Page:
Although not illustrated, the various above-described components would normally be secured to each other by intervening adhesive layers.
For further details of suitable electrolyte compositions, cathodic mix compositions, and adhesive compositions, which may be employed in batteries utilizing the present invention, reference may be had, for example, to U.S. Pat. No. 3,563,805 of Deierhoi, Jr., which is a representative patent relating to thin, flat cells and batteries within which zinc anodes of the present invention may be utilized.
A zinc anode composition containing 99 weight percent zinc and 1 percent polymer binder based on the zinc was prepared by forming an aqueous latex of 1.82 grams of a vinyl acetate-ethylene copolymer (Aircoflex) containing 55 weight percent solids and the remainder isopropanol as a swelling agent, and 20 grams of distilled water. To the resulting mixture, 99 grams of zinc dust (New Jersey Zinc No. 44) were slowly added while stirring. The blended slurry was then coated onto an electrically conductive vinyl film (Condulon) after preferably priming the film with a silane adhesion promoter (Union Carbide A-187). After drying, the product was ready for use as an anode in a cell.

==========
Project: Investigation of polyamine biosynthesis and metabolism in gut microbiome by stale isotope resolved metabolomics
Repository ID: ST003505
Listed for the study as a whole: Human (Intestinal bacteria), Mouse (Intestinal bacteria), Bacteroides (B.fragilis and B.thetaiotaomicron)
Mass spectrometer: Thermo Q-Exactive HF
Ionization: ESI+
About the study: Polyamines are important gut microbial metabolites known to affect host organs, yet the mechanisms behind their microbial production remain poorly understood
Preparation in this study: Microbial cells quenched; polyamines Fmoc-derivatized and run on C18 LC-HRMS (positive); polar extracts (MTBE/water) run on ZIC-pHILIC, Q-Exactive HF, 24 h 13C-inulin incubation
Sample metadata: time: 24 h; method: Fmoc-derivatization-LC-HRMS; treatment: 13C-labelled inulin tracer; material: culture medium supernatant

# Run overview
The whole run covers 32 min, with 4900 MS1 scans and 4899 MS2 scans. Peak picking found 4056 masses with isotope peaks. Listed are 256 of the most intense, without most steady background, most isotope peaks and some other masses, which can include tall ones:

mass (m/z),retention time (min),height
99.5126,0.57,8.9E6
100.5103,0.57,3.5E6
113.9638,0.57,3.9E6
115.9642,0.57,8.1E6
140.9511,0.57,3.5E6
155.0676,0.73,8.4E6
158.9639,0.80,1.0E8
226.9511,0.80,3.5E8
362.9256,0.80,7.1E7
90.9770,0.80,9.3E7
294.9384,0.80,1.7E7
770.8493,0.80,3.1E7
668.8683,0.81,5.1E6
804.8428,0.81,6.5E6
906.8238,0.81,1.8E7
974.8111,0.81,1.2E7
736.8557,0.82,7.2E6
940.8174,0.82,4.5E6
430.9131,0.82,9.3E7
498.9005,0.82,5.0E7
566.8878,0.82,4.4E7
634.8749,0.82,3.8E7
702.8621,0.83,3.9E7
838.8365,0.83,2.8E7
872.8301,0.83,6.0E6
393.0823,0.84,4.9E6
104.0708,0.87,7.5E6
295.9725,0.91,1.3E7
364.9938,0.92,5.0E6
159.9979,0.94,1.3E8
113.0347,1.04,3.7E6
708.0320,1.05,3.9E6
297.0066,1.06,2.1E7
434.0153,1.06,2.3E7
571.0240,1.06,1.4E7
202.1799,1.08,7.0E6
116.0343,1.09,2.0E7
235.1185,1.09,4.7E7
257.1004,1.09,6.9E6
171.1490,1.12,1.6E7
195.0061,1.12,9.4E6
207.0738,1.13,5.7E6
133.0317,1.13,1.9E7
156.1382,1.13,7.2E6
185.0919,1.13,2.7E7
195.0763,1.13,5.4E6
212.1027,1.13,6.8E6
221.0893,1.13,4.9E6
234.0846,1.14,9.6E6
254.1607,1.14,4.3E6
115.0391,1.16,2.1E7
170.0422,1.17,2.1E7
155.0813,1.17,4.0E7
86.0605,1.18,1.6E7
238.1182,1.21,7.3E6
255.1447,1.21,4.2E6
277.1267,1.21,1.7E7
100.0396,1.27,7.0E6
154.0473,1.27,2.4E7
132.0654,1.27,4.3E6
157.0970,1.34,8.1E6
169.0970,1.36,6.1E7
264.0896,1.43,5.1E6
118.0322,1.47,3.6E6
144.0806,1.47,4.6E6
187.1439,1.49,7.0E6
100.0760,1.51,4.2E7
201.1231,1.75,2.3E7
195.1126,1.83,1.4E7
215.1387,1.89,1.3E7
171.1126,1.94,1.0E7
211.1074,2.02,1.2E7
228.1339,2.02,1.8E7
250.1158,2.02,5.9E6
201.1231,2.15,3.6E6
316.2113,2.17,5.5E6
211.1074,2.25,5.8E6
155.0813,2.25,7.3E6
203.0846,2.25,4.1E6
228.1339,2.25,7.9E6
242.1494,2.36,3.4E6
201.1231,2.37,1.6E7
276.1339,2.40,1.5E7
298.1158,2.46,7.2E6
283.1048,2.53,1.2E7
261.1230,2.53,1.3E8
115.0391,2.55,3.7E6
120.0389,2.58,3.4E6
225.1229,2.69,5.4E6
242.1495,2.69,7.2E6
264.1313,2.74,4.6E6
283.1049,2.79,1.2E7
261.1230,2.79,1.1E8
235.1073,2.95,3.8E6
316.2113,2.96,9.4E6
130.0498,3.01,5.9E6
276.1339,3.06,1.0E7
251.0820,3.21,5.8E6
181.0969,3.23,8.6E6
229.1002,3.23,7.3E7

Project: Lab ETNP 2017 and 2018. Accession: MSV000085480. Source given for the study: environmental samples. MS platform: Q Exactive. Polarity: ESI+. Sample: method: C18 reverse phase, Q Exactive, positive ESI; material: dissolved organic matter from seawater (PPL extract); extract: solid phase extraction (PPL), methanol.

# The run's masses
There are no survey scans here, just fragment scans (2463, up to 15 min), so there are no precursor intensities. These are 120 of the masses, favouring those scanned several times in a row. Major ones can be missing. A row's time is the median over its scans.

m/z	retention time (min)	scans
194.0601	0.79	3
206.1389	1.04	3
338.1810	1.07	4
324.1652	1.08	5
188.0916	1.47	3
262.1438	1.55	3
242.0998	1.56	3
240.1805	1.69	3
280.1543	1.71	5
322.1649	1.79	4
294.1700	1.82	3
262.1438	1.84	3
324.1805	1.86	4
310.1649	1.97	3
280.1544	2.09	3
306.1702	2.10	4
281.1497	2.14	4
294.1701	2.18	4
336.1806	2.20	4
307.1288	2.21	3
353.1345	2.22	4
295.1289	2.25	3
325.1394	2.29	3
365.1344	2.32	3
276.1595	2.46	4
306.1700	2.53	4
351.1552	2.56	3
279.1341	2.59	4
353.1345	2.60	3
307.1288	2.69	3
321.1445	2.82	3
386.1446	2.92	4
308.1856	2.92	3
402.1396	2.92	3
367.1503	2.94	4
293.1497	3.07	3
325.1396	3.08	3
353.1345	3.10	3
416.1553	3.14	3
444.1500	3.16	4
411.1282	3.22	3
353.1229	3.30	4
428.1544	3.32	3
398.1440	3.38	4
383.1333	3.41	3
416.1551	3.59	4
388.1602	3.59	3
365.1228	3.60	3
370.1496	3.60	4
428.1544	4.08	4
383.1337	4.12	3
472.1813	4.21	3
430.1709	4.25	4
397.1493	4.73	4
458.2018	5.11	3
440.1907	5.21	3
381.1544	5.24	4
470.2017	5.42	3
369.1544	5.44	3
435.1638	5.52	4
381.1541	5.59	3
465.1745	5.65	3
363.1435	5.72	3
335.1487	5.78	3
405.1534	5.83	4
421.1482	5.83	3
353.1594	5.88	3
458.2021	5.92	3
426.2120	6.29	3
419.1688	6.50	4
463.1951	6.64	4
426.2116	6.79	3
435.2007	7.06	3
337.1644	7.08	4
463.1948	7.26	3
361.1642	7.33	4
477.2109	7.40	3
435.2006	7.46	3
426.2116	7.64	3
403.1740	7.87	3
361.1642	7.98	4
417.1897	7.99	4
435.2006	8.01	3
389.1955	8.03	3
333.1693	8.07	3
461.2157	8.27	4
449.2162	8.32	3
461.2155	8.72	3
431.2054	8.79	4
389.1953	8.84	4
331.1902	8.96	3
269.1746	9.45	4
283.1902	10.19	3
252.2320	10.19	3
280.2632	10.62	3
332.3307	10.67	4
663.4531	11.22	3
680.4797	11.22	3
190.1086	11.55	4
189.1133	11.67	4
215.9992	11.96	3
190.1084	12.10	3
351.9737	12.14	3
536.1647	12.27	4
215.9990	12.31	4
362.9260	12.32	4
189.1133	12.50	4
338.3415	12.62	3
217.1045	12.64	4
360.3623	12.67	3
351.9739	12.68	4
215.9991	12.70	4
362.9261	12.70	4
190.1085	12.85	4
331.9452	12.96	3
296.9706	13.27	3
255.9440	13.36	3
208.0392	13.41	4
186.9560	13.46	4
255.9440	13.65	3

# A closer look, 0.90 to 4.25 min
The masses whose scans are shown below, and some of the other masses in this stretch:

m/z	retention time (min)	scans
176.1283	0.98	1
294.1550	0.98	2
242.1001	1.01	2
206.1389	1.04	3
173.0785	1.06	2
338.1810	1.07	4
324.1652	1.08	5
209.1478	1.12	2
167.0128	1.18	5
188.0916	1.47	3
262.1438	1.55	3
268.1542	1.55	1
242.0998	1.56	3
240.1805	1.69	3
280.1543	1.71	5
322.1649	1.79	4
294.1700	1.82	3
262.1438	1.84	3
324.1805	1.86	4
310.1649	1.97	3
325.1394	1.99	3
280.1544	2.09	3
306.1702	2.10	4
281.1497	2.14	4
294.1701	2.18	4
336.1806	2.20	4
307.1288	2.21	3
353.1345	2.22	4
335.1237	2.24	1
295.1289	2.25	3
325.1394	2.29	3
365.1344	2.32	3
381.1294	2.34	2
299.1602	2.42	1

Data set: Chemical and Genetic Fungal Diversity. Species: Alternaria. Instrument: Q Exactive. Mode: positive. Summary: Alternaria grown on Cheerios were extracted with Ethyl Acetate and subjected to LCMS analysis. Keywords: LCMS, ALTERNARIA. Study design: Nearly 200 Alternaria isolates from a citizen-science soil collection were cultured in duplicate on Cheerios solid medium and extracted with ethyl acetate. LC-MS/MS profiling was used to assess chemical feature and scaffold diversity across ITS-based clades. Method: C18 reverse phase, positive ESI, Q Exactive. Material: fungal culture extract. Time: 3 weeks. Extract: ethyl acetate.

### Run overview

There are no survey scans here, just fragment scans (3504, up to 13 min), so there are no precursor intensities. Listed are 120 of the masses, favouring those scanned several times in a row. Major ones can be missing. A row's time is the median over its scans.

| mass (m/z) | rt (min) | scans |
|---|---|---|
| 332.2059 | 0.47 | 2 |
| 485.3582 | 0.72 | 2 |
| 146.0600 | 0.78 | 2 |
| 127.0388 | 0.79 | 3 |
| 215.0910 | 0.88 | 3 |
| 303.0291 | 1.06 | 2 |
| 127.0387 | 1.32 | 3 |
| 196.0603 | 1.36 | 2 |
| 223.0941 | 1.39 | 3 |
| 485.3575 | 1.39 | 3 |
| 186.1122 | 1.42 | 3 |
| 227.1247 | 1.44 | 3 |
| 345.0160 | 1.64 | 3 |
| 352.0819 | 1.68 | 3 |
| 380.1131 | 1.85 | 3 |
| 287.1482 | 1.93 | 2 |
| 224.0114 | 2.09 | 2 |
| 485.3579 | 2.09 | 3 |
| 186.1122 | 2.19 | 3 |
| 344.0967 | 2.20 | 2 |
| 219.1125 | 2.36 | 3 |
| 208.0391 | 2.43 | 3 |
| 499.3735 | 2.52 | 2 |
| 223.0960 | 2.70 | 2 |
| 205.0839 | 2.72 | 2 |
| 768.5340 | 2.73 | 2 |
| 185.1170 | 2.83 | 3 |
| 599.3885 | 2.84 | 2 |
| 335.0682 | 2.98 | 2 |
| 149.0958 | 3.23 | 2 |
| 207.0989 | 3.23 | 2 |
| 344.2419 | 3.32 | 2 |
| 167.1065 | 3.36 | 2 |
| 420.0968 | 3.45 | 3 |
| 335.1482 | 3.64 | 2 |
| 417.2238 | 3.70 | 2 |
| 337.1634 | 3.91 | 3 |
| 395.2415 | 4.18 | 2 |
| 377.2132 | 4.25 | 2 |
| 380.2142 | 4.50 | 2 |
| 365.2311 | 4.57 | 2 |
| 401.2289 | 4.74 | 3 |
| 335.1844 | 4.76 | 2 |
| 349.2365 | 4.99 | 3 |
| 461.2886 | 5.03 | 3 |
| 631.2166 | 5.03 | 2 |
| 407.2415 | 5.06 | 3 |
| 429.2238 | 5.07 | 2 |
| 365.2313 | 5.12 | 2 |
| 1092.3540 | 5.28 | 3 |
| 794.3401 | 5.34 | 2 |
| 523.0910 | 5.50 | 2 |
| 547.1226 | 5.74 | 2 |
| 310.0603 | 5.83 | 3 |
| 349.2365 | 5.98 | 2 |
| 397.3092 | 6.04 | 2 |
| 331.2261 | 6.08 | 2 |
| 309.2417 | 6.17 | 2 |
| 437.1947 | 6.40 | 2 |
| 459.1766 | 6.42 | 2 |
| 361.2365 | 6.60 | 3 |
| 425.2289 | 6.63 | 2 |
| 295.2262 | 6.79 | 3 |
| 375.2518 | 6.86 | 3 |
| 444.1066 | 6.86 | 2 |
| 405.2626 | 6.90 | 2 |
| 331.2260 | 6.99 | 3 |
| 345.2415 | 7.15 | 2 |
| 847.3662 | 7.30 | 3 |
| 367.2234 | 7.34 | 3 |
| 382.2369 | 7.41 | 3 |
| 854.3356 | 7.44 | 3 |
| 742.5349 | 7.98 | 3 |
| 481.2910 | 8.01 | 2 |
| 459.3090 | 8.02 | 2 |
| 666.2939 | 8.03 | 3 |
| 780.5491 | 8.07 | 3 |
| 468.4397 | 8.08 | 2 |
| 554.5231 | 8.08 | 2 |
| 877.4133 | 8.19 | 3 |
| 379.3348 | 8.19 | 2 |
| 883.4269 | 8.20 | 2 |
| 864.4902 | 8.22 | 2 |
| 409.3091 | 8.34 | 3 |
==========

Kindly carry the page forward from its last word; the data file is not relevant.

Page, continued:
Employing the general procedure outlined in Example I, generally equivalent results were obtained by using as binders 3% of an ethyl acrylate/2-sulfoethyl methacrylate copolymer in the weight ratio of 92:8, and 97% zinc dust (78 μ).
The above-indicated anodes were used to prepare Leclanche cells and were found to function satisfactorily in such a system.
It has also been found that the novel swollen latex can also be suitably employed as the carrier material for the cathode components, e.g., in the case of a Leclanche cell, the manganese hydroxide and carbon black.
While presently preferred embodiments of the invention have been shown and described with particularity, it will be appreciated that various changes and modifications may suggest themselves to those of ordinary skill in the art upon being apprised of the present disclosure. It is intended to encompass all such changes and modifications as fall within the scope and spirit of the appended claims.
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|U.S. Classification||427/123, 429/229|
|International Classification||H01M4/06, H01M4/62, H01M6/48|
|Cooperative Classification||H01M4/621, H01M4/06, H01M6/48|
|European Classification||H01M6/48, H01M4/62B, H01M4/06|